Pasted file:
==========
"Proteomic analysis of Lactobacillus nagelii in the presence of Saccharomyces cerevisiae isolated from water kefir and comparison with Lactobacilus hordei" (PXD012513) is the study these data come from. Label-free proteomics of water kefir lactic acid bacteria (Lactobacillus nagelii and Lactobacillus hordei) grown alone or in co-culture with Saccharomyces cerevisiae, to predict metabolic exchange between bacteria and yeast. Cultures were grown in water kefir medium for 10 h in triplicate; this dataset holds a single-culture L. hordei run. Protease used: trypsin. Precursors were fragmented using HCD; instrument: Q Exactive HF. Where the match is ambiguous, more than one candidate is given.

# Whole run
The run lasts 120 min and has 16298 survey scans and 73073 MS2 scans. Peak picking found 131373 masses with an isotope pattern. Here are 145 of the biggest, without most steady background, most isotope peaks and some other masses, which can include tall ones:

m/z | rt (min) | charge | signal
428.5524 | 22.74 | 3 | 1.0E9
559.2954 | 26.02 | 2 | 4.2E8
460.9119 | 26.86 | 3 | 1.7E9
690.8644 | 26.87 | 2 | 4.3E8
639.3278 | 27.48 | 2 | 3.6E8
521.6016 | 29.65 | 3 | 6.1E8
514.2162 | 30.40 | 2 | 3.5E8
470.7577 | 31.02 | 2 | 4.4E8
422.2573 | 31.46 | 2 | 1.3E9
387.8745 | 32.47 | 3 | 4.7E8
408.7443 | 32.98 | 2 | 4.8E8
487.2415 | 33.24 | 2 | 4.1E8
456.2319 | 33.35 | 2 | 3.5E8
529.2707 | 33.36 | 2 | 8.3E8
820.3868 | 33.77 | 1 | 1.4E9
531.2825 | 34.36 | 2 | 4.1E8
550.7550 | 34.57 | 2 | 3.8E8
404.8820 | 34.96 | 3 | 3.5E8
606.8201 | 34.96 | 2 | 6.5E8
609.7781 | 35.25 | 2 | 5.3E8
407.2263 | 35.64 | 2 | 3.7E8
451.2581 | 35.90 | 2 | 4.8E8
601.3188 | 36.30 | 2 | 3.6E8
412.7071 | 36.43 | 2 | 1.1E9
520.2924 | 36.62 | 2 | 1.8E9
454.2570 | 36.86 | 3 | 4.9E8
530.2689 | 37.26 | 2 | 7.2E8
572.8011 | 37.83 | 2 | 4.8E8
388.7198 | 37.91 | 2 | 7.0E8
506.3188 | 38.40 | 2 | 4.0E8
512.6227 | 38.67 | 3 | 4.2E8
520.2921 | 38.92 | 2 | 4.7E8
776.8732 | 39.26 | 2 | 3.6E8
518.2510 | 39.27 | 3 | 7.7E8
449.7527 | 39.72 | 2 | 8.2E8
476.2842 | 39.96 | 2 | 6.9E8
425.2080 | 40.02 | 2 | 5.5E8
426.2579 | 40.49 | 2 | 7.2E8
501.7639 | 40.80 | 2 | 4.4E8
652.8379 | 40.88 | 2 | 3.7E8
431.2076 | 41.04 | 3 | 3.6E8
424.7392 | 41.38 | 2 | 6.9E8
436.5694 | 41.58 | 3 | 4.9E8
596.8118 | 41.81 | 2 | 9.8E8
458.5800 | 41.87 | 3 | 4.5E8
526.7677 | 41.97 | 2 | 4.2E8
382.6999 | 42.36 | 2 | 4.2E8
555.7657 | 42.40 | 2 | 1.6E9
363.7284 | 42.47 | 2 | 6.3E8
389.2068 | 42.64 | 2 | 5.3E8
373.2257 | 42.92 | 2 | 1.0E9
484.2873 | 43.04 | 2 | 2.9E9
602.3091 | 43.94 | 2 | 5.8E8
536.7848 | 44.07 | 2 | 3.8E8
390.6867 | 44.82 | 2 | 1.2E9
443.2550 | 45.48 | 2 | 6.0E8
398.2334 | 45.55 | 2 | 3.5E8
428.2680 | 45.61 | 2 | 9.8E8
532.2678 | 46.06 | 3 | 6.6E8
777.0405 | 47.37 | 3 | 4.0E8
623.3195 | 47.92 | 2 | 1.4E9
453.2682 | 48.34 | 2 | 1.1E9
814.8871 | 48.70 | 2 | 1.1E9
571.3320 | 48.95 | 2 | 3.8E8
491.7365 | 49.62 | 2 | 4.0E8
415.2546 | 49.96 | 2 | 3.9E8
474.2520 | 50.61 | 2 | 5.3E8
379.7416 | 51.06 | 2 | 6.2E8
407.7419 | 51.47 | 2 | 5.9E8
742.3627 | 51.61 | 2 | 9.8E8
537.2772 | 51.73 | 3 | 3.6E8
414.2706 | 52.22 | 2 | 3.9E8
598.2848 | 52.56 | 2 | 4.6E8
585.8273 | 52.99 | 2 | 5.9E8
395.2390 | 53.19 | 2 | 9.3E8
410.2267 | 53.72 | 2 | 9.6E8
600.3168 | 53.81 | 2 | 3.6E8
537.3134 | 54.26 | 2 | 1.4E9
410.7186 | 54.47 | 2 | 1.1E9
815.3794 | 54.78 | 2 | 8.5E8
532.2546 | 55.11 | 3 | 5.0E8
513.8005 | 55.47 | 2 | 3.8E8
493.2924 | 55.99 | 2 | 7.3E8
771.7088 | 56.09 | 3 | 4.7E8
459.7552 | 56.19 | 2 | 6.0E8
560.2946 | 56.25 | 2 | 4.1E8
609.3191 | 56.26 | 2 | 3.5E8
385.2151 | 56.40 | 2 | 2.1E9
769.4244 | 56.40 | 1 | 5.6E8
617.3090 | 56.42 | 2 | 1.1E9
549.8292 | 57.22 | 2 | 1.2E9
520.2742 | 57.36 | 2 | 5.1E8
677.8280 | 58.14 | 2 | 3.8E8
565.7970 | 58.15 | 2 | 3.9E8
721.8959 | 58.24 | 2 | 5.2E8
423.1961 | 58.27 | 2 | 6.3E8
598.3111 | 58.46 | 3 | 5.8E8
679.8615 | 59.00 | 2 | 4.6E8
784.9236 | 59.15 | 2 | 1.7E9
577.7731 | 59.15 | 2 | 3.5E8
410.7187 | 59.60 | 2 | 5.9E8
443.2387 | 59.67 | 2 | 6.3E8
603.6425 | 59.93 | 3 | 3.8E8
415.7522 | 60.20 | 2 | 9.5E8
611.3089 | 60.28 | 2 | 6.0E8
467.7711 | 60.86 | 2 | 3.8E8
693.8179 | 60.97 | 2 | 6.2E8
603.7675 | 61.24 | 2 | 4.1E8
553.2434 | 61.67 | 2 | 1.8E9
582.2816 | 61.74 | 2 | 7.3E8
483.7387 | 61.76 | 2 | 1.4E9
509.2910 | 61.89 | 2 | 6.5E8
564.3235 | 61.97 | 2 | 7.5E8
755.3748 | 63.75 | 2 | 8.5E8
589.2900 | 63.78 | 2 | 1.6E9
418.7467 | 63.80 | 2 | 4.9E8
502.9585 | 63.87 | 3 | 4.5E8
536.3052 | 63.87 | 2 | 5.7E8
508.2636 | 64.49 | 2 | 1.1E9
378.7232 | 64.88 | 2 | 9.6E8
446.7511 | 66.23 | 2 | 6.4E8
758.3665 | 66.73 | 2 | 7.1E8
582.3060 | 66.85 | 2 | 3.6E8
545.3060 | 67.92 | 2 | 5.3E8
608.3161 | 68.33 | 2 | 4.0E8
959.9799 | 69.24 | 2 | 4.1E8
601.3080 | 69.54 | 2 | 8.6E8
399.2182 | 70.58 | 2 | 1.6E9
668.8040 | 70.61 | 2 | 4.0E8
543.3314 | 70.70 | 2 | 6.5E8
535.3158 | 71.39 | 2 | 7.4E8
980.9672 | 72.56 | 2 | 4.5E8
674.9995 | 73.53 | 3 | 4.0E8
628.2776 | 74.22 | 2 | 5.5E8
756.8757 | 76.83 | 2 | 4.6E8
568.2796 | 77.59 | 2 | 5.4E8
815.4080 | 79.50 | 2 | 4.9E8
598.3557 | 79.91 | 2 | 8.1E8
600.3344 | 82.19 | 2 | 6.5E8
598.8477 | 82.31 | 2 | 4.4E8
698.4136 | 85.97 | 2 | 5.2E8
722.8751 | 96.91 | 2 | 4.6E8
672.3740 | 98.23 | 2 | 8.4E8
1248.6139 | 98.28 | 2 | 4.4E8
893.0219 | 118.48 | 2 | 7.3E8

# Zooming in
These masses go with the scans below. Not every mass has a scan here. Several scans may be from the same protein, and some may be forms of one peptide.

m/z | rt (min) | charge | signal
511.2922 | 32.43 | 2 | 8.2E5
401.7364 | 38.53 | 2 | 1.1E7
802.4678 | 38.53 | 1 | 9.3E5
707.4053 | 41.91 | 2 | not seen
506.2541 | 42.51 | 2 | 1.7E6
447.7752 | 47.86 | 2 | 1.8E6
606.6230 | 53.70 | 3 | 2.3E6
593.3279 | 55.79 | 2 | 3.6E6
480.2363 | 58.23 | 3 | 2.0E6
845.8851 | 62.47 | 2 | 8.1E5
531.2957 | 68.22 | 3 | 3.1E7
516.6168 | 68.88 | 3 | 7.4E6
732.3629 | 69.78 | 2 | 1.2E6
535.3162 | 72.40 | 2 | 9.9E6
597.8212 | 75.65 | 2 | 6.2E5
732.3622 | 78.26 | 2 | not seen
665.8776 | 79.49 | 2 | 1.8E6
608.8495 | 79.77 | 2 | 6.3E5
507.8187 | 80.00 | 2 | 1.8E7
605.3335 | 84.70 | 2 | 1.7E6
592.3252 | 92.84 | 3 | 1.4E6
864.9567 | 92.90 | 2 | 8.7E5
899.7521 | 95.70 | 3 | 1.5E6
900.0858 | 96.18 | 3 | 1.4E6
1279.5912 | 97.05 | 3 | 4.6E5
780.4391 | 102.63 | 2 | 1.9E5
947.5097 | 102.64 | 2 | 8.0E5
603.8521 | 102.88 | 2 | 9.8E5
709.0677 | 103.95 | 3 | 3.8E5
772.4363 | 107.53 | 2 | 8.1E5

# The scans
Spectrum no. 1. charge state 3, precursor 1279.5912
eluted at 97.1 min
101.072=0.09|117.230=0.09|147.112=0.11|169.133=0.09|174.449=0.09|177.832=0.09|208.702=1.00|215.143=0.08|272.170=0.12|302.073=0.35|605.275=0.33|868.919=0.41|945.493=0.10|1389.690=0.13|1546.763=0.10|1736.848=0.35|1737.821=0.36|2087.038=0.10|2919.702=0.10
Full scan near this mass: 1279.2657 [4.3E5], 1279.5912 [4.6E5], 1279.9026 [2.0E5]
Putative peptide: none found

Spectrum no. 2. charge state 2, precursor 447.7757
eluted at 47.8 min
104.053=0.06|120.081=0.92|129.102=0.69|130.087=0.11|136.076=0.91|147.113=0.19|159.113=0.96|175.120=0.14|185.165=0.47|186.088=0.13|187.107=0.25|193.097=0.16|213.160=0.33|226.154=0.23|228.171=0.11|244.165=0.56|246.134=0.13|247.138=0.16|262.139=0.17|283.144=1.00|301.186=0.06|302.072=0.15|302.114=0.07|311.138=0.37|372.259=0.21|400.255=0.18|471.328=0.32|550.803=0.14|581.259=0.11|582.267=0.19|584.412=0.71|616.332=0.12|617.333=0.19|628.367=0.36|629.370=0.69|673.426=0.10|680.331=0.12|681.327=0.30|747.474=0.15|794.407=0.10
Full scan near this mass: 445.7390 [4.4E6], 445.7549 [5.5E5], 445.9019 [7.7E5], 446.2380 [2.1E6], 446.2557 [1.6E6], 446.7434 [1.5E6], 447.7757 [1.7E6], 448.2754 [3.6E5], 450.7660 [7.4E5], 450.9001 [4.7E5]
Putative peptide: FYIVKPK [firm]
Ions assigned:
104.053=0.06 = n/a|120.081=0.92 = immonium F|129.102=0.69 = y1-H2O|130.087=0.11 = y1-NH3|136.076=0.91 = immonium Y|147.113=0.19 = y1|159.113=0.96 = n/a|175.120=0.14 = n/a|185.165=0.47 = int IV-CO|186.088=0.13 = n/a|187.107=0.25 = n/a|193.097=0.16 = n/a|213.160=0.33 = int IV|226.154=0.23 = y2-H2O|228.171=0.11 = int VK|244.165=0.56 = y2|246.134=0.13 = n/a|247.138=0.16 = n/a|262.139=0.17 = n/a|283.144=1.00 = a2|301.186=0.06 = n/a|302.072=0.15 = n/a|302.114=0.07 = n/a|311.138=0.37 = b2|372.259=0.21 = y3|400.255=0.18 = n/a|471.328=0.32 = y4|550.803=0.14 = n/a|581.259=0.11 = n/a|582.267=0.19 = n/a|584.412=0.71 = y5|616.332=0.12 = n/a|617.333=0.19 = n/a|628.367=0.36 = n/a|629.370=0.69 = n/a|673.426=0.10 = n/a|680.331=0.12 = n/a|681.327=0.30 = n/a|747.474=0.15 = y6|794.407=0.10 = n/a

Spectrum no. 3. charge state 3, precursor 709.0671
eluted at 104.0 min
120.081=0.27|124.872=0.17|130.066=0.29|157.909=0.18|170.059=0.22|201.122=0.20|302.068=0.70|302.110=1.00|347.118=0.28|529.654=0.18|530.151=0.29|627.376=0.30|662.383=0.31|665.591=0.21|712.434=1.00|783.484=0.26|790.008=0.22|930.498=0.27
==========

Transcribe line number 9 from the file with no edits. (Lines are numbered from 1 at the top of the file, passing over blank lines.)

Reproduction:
639.3278 | 27.48 | 2 | 3.6E8